Why governments should look to IT automation, now and in the future

IT automation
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Adrian Keward, Chief technologist, UK Public Sector, Red Hat, explores how automation can help streamline operations and reduce costs in the public sector

Just three years ago, Gartner found that up to 85% of businesses’ IT budget was being spent on just “keeping the lights on”. Now, as the pandemic has thrown up new challenges and squeezed capacity levels and resources, IT automation offers a way for both private sector and public sector organisations to streamline their operations.

Government IT systems have long been heavily reliant on decades-old legacy technology, which requires considerable time and resource to operate and maintain. Since lockdown, many government departments have been forced to operate shift-based resourcing (alternating which teams are in the office), which has meant that departments, IT teams especially, have struggled to carry out their tasks as normal.

A step towards alleviating pressure on stretched IT teams is to consider how to streamline operational processes. According to recent Dods Research, operational efficiency (90%) and simplification (78%) make up two of the top three digital goals for government organisations over the next five years.

So, what should public sector IT leaders consider when making the transition to automated processes?

Automating maintenance makes time for innovation

As time and human resource is at a premium, it is important to identify which tasks are regular, standard system maintenance processes, and which tasks require a more creative, human approach. In many cases, non-urgent projects and innovations have been placed on hold as resources have been diverted to carry out essential maintenance.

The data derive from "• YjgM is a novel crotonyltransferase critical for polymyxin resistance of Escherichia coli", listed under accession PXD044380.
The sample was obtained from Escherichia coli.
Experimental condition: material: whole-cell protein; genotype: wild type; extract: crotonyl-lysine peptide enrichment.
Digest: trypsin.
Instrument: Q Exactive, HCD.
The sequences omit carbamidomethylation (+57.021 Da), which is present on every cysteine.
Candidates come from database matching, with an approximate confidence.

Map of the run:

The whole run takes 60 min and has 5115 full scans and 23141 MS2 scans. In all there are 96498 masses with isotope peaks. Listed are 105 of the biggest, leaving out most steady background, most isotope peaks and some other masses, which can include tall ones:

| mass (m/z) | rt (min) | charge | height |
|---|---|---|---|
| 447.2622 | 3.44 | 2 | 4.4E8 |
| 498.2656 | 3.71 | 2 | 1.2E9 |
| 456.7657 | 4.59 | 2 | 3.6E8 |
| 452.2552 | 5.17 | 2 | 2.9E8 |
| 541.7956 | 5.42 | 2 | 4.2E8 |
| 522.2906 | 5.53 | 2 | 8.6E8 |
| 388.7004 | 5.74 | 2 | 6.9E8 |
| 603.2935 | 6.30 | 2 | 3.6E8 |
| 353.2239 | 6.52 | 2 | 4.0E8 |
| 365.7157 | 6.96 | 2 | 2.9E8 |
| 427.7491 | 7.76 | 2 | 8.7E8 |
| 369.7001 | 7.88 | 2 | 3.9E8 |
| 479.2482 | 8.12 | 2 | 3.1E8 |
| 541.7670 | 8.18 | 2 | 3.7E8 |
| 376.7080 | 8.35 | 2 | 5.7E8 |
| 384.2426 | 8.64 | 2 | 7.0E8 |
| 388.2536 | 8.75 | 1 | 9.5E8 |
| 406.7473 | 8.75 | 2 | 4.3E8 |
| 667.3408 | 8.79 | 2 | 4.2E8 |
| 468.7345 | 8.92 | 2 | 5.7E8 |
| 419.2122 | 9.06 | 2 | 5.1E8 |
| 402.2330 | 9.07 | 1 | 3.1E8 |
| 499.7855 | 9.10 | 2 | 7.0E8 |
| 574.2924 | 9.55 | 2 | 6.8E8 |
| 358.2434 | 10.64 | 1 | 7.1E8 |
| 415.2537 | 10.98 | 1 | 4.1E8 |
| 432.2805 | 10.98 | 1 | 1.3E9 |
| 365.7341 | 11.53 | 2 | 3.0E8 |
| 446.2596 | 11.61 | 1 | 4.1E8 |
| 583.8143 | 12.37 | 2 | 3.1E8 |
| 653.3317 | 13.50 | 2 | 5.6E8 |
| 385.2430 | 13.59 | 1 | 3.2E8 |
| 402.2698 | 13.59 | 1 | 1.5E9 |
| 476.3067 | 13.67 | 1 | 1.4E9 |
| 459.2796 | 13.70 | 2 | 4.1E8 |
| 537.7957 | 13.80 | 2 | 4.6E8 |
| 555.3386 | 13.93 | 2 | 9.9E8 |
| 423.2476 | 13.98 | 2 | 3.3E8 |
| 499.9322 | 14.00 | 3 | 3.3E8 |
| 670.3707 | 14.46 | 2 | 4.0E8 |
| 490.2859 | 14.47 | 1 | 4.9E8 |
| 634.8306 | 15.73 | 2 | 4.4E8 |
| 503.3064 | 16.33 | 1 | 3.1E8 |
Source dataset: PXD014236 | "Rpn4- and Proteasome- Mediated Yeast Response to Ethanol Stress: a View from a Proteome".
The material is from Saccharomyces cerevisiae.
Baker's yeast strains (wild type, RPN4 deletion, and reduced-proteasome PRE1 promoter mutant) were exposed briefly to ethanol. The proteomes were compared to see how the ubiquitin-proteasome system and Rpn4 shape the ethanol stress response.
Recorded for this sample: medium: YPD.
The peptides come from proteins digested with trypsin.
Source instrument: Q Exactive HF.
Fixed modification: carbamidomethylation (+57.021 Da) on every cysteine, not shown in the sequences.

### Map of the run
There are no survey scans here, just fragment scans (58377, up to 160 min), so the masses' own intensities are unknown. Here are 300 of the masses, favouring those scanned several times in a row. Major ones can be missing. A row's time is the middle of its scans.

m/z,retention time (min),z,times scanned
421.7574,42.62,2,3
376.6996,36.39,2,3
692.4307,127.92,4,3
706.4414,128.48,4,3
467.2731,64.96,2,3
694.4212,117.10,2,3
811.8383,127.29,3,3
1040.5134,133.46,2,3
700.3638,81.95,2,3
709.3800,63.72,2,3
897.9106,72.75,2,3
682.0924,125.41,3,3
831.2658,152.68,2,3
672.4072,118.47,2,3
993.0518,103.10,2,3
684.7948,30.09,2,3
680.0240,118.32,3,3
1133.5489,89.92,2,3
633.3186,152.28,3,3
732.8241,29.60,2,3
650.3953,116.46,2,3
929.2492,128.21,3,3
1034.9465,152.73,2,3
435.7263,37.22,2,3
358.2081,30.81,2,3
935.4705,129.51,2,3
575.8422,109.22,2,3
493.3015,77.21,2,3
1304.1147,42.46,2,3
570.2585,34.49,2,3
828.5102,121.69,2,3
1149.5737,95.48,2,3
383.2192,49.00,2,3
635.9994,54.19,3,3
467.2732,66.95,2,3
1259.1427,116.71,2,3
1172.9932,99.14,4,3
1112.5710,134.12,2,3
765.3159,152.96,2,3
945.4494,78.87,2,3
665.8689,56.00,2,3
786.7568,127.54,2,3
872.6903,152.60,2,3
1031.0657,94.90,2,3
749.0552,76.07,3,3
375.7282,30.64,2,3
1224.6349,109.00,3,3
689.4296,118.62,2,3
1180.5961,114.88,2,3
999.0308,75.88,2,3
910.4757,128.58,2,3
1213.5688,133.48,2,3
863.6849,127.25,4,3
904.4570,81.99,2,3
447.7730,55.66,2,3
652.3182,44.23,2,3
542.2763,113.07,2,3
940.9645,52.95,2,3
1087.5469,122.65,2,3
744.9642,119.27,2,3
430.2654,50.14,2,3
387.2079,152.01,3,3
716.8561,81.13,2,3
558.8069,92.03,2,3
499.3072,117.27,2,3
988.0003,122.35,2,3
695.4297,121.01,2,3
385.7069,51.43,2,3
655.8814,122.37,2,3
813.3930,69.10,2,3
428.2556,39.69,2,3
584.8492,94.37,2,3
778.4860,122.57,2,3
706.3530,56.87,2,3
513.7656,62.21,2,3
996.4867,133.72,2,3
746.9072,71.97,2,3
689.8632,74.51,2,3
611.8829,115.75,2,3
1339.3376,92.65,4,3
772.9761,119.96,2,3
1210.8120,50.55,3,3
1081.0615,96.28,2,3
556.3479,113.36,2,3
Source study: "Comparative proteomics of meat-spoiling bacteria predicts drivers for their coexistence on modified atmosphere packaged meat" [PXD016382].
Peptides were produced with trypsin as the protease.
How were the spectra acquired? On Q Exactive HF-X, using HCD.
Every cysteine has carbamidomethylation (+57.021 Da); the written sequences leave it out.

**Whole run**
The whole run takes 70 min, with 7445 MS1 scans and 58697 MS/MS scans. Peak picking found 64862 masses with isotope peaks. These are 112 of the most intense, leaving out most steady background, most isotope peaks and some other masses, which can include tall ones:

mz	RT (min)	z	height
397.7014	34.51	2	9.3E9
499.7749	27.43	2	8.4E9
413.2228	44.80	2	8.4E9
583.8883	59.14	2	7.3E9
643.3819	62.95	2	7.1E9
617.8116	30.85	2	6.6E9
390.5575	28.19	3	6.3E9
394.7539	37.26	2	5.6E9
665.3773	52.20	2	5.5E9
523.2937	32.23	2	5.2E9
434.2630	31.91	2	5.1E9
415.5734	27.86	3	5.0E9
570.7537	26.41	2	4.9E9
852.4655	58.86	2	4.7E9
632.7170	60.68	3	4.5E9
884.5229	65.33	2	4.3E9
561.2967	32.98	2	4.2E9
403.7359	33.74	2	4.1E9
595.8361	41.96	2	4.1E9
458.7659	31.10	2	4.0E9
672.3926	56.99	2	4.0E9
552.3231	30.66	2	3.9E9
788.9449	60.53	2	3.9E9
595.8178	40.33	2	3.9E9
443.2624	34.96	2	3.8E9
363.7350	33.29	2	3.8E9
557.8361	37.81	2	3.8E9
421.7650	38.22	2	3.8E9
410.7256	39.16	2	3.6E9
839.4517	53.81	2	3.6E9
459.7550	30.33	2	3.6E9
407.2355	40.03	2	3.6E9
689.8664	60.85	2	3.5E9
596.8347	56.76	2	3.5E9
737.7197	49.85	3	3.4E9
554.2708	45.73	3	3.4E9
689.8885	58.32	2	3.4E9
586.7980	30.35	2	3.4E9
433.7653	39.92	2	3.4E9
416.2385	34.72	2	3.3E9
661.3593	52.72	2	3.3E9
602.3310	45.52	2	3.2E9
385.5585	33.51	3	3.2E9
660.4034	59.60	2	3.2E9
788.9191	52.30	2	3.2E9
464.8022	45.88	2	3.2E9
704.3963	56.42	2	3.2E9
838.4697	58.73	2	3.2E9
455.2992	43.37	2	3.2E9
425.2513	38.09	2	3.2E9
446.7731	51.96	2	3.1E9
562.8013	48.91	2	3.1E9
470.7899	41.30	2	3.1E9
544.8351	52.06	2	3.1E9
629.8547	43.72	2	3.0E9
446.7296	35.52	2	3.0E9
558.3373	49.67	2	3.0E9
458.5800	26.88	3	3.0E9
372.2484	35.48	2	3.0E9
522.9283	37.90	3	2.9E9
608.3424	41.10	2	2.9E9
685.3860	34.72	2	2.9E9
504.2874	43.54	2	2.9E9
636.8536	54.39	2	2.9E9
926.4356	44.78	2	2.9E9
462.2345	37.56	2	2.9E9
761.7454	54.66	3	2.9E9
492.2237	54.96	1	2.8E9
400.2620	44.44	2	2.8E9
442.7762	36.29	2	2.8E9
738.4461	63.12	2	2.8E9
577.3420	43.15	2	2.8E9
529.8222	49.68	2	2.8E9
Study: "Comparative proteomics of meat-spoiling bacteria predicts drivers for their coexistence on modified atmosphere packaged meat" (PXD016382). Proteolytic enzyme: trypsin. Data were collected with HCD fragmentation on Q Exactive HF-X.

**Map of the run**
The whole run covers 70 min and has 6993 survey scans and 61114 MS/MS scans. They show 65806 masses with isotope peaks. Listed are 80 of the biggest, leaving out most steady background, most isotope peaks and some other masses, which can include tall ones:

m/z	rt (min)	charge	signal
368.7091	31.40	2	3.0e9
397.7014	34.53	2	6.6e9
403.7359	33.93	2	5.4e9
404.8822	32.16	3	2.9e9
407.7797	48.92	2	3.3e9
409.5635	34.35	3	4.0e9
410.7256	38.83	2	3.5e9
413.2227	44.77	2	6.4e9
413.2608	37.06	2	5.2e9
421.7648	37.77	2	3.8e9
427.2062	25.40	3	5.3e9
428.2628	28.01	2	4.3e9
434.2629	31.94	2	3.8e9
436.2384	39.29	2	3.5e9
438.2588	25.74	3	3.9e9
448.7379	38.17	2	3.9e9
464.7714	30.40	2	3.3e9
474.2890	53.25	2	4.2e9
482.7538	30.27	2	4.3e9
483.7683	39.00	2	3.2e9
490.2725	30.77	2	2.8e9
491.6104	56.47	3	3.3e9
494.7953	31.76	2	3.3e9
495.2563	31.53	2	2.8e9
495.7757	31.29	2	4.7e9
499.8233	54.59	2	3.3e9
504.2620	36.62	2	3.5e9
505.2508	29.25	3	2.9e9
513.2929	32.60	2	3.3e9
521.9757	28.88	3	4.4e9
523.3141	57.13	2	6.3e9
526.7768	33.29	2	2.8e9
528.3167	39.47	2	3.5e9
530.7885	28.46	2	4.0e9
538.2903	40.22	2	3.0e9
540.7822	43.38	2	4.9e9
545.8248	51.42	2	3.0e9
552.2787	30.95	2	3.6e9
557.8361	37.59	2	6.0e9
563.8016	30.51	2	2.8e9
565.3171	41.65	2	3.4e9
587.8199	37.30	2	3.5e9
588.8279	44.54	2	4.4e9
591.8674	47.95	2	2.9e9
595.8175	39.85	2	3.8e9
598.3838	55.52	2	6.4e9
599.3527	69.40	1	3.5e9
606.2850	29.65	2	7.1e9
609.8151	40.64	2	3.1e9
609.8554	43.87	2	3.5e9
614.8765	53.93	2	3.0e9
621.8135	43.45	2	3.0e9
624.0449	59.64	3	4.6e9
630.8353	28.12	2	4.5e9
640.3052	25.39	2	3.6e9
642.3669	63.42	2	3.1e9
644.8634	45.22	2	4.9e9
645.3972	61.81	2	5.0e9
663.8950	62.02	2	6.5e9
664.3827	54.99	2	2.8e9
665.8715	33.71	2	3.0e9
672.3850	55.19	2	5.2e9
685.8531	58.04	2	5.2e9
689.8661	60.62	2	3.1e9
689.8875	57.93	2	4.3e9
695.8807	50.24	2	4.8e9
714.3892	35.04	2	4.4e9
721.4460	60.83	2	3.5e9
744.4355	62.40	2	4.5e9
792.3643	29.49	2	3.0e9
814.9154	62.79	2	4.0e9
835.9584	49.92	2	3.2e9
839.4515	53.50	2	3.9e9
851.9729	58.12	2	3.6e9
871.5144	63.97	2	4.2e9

Knowing which tasks are more time-consuming, repetitive and manual will enable IT leaders to focus on finding the right automation solution for these. This will free up time to dedicate to working on new capabilities and innovations.

Focusing on long-term cost savings

IT automation was once considered as a ‘nice to have’ to complement ongoing internal operations if you could afford it. Many decision-makers have regarded it as too expensive for government budgets, without considering the cost savings in the long-term.

Looking longer-term, especially in the context of current pandemic pressures, automation is increasingly being regarded as a must-have and a key component for an efficient and effective IT strategy. Indeed, when accounting for lengthy manual work and staff resource allocation, automation solutions can present considerable cost savings.

For example, departments have tended to operate discrete platforms, with applications strictly locked to either Windows or Linux, rarely both together – and this could prove costly as well as restrictive. The demands of managing an MS SQL server and an SAP database could mean twice as much manpower is needed. Automation ensures platforms can all be managed as a single entity. The management time saved through making platforms consistent in this way often converts to significant cost savings.

Managing drift and inconsistencies